• Mosaic pictures—provide outlines and lots of cut up card and glue.
String
  • Friendship bracelets
  • Macrame
  • Walkie-talkies using paper cups.
  • Cats cradle
  • Noisy spinners
  • Snapper
  • Paper kites
  • Simple origami e.g. paper cats
Skills
  • Juggling lessons, presuming you have someone who can juggle of course!
Group Games
  • Ring-a-ring-a-roses
  • Tag. In a marked area with tagged joining hands to catch untagged
  • Port-Starboard
  • Stick in the mud
  • Cops and robbers
  • What’s the time Mr. Wolf?
  • Queenie Queenie who’s got the ball?
Ball Games
  • Down on one knee—circle and throw ball—one knee—2 knees—1 elbow—2 elbows—chin!
Relay ‘races’
  • Kicking balloon/soft ball to a line and back
  • Catwalk relay—book on head to line and back
  • Hopping relay
Bamboo
  • Limbo
  • Balancing on fingers trying to lower cane.
Skipping
  • Lots of potential and rhymes.

Educational work with the Girls at the boarding house.

Girls age 11–14

There are perhaps 3 major ways we can contribute something of real value given we will only see the girls for 2 or 3 days every year.

Firstly, assist with IT provision and skills through the website diary pages.

Ask a question facility where the girls can ask one of our pupils a question in English.

Secondly, assist with resources for learning and teaching English.

Thirdly, and perhaps most important, show that we are really interested in their progress through school by maintaining contact.

Development

Provide a placement for a pair of BGS girl gap year students to spend 6 weeks at the boarding house as classroom assistants. We have some very capable students who could make a real success of this.

Assign each girl to a particular year BGS House Group—keep informed of House activities

Do you think it might be possible to make the girls distant members of the House—they will have good internet facilities at the boarding house and there is huge potential for sharing experiences and perhaps breaking some cultural/religious stereotypes.

Over time members of the House (staff and students) could visit the boarding house. You could give a House Assembly from there!

Perhaps as a House we could fund the cost equivalent to one girl every year (the scheme will not involve adopting a particular girl for lots of good reasons) which is currently 1000 Euros.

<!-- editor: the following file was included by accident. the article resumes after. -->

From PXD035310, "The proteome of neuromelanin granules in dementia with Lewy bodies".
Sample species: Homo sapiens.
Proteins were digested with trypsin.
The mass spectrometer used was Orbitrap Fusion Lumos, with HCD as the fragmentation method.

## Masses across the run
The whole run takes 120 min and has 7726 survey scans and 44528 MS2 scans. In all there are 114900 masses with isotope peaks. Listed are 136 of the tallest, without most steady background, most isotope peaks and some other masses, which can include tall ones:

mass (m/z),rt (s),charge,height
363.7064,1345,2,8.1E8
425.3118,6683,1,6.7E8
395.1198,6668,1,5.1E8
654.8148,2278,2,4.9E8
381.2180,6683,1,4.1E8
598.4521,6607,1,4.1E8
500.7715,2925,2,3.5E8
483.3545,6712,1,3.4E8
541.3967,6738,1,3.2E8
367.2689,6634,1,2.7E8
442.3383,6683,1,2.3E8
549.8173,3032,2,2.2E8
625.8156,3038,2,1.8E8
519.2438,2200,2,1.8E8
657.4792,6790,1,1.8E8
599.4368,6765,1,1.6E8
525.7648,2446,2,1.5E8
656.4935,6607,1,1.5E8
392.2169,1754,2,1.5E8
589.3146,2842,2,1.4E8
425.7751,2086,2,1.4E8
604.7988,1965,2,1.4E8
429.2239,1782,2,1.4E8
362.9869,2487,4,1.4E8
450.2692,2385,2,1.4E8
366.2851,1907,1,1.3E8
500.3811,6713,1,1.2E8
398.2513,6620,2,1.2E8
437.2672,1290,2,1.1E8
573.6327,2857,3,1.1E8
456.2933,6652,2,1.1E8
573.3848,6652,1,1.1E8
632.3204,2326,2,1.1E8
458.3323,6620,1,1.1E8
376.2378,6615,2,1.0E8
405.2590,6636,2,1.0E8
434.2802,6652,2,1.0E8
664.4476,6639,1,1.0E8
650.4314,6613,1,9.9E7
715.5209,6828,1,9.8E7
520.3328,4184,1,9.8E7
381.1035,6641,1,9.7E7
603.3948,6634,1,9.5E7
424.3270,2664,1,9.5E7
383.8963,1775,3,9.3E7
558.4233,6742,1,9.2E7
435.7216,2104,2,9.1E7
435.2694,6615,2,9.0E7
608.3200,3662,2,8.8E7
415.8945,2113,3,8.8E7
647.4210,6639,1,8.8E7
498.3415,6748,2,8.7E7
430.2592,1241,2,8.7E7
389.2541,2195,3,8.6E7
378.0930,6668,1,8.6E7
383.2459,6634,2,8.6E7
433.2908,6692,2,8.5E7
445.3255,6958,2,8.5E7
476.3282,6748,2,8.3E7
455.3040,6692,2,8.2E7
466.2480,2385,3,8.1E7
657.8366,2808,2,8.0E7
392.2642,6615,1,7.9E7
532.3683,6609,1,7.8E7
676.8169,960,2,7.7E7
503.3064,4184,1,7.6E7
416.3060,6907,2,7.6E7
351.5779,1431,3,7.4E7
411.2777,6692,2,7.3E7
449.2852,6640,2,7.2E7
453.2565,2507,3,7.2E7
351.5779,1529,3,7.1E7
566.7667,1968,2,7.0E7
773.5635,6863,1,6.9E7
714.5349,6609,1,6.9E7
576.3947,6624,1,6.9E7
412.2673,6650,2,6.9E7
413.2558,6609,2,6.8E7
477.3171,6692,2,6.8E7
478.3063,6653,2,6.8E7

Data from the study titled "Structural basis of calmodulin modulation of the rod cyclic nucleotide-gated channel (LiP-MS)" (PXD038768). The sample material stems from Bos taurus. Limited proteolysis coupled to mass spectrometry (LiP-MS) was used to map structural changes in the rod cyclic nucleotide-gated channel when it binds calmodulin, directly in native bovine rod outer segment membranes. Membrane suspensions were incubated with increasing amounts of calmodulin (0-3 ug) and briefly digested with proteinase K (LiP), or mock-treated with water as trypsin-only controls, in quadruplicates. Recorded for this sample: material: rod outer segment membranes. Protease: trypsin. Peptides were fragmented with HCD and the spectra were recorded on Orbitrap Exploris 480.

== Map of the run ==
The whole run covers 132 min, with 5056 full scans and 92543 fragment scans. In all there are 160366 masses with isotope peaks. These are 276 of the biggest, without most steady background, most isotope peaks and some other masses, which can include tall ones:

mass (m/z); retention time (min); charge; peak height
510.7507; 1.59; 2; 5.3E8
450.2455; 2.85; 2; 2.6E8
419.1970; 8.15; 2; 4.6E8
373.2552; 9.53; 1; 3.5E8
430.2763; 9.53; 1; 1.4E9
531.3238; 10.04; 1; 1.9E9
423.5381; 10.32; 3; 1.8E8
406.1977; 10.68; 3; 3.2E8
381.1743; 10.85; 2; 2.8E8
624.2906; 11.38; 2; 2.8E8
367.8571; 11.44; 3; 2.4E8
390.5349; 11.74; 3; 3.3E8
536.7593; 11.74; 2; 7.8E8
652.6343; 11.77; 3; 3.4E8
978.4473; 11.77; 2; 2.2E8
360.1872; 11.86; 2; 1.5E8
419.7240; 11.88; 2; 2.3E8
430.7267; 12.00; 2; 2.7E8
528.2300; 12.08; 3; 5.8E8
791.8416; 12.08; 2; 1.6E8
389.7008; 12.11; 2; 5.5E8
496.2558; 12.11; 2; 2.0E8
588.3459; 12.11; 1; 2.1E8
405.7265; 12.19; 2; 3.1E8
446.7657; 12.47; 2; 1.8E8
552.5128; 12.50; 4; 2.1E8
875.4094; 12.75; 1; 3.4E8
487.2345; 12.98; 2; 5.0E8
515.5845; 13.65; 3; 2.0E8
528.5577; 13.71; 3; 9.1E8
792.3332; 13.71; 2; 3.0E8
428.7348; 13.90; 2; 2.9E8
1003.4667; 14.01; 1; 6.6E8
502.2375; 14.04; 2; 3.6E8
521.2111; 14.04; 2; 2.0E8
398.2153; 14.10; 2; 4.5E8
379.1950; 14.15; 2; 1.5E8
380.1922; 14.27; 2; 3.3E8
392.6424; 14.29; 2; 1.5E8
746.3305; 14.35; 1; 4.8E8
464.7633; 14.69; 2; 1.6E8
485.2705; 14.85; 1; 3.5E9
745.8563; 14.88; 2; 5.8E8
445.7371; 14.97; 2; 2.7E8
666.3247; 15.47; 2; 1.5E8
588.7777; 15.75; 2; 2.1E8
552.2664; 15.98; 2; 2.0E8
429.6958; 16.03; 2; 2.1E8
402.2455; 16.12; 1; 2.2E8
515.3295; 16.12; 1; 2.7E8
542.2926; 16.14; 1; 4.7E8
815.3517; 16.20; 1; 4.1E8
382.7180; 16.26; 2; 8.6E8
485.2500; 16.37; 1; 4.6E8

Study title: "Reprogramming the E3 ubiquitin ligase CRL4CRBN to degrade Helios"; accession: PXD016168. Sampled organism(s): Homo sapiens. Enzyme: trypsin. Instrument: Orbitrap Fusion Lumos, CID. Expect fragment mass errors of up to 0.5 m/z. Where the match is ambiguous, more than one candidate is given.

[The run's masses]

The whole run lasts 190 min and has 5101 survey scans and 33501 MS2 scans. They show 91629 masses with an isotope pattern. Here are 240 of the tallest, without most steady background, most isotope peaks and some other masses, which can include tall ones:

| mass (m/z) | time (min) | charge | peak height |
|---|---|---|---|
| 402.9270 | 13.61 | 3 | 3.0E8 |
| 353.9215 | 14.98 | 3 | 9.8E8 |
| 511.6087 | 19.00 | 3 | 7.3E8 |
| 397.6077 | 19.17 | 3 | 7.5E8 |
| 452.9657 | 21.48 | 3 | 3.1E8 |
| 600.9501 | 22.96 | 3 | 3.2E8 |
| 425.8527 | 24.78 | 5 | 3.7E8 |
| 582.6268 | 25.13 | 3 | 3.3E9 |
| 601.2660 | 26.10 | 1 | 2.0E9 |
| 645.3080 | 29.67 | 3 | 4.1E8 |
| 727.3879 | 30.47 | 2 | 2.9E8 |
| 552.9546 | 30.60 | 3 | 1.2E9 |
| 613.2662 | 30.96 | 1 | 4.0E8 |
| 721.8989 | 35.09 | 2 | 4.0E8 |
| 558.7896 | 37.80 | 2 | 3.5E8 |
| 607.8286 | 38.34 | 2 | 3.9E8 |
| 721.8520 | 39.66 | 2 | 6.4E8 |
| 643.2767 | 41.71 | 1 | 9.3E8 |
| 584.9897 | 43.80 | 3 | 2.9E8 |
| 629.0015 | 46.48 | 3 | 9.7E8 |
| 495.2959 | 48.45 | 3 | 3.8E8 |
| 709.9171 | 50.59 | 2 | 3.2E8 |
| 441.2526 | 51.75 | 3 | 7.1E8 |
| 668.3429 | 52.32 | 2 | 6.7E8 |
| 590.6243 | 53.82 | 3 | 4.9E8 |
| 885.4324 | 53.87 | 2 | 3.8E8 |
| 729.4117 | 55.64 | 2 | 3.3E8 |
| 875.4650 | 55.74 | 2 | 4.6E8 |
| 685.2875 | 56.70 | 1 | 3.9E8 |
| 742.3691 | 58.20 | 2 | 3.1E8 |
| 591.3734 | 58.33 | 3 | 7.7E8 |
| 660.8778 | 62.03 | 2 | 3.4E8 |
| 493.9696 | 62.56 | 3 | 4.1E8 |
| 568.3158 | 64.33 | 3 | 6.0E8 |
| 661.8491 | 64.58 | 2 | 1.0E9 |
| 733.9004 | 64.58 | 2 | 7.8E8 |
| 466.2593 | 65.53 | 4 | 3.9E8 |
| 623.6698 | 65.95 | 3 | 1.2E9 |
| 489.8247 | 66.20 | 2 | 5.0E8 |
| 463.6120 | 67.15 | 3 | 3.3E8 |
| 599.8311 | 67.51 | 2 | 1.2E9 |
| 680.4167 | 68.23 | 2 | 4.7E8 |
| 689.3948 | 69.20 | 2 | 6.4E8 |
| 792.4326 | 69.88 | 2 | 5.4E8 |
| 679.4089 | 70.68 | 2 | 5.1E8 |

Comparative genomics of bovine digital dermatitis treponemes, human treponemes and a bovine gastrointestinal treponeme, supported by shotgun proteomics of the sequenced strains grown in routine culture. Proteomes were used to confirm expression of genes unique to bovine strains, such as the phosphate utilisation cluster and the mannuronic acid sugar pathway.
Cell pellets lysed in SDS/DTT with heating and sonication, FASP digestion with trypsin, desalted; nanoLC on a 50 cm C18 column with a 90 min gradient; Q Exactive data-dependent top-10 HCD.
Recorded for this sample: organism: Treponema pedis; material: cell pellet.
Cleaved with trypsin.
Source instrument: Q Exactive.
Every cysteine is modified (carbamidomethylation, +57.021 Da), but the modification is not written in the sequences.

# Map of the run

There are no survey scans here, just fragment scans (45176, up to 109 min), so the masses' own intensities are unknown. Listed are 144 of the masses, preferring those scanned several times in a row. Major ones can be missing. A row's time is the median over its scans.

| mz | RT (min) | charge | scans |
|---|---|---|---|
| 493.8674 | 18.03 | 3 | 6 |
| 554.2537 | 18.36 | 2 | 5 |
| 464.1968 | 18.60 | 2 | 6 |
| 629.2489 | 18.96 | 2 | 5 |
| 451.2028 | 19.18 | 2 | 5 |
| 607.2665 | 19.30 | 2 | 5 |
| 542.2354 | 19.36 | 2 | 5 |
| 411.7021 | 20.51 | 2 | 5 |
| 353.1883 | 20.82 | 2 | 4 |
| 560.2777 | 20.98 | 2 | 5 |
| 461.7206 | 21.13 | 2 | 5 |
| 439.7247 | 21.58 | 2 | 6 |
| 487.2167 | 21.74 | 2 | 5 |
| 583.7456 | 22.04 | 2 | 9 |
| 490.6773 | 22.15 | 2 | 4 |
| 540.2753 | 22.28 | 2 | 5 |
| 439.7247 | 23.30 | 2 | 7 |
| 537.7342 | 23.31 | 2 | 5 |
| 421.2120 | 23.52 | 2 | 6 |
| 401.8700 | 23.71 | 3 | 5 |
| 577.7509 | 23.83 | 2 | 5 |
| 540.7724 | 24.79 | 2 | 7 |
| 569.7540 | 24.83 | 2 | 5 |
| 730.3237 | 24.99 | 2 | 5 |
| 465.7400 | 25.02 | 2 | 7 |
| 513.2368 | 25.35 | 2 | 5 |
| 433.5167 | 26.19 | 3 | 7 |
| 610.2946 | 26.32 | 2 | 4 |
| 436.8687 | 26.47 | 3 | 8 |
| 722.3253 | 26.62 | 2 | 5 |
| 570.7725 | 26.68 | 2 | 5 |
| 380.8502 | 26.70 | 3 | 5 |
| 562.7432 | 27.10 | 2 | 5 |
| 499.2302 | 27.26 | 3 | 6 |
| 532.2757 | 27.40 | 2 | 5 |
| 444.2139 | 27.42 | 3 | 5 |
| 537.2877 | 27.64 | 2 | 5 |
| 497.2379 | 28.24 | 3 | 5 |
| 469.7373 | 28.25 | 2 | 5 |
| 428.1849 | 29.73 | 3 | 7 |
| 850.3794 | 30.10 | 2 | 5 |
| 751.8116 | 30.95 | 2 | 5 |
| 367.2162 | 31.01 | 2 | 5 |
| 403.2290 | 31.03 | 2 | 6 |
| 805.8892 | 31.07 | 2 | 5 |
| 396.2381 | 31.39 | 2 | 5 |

Other Houses could then get involved in future years if they wished.

Commendations

We have systems in school for commending academic work e.g. a prize giving evening. Perhaps we could offer a prize for the top student from the boarding house each year and the one who has made the most progress.

We could produce a nice certificate and arrange a cash prize through Discover Limited. Including the girl’s name in our prize giving programme would be very good.

Is there scope for fund-raising to provide for a teacher to visit the UK and spend a week at Bristol Grammar—can Moroccans travel to the UK without a lot of hassle.

Appendices

Letters

There are several sample letters available for sending to headteachers, students and parents which I can send to you if required. Please e-mail me using the following e-mail address:

Risk assessment

There are a number of sample risk asessments available for download in Microsoft Word format:

Kit List for short overseas trekking trips

Clothing
  • Walking boots—that have a good sole and ankle support
  • Trainers or sandals to give your feet a rest in the evening
  • Socks—two pairs of thick/thin
  • Underwear
  • Trousers—Walking trousers/Tracksuit bottoms
  • Shirt—long sleeved
  • Plain round necked T-shirt for project work
  • T-shirt/Thermal clothing—dryflo/superwool/icebreaker preferred
  • Fleece/Wool jumper
  • Waterproofs (top and bottom)
  • Wool or fleece hat or balaclava and Sunhat
  • Warm gloves or mittens
  • Swimming costume for hamman
  • Something to wear at night
  • You must have spare trousers/shirt/jumper
Personal and emergency equipment
  • Torch (Head torch preferred) and spare batteries
  • Camera – be aware of batteries
  • Personal first aid kit and medication—include 4 medium compeed for blisters
  • Wash kit (include wet wipes) and towel—sarong or travel towel preferred
  • Drinks bottles—2 x 1 litre
  • High Factor sun cream
  • Insect repellent—mosiguard preferred
  • Toilet roll
Other equipment
  • Kitbag—70–90 litre
  • Daysack—25–35 litre
  • Daysack liner
  • Sleeping bag—3 season
  • Sleeping mat (Karrimat/Thermarest)

Download kit list in Microsoft Word format

Download this page plus appendices in a handy zipped file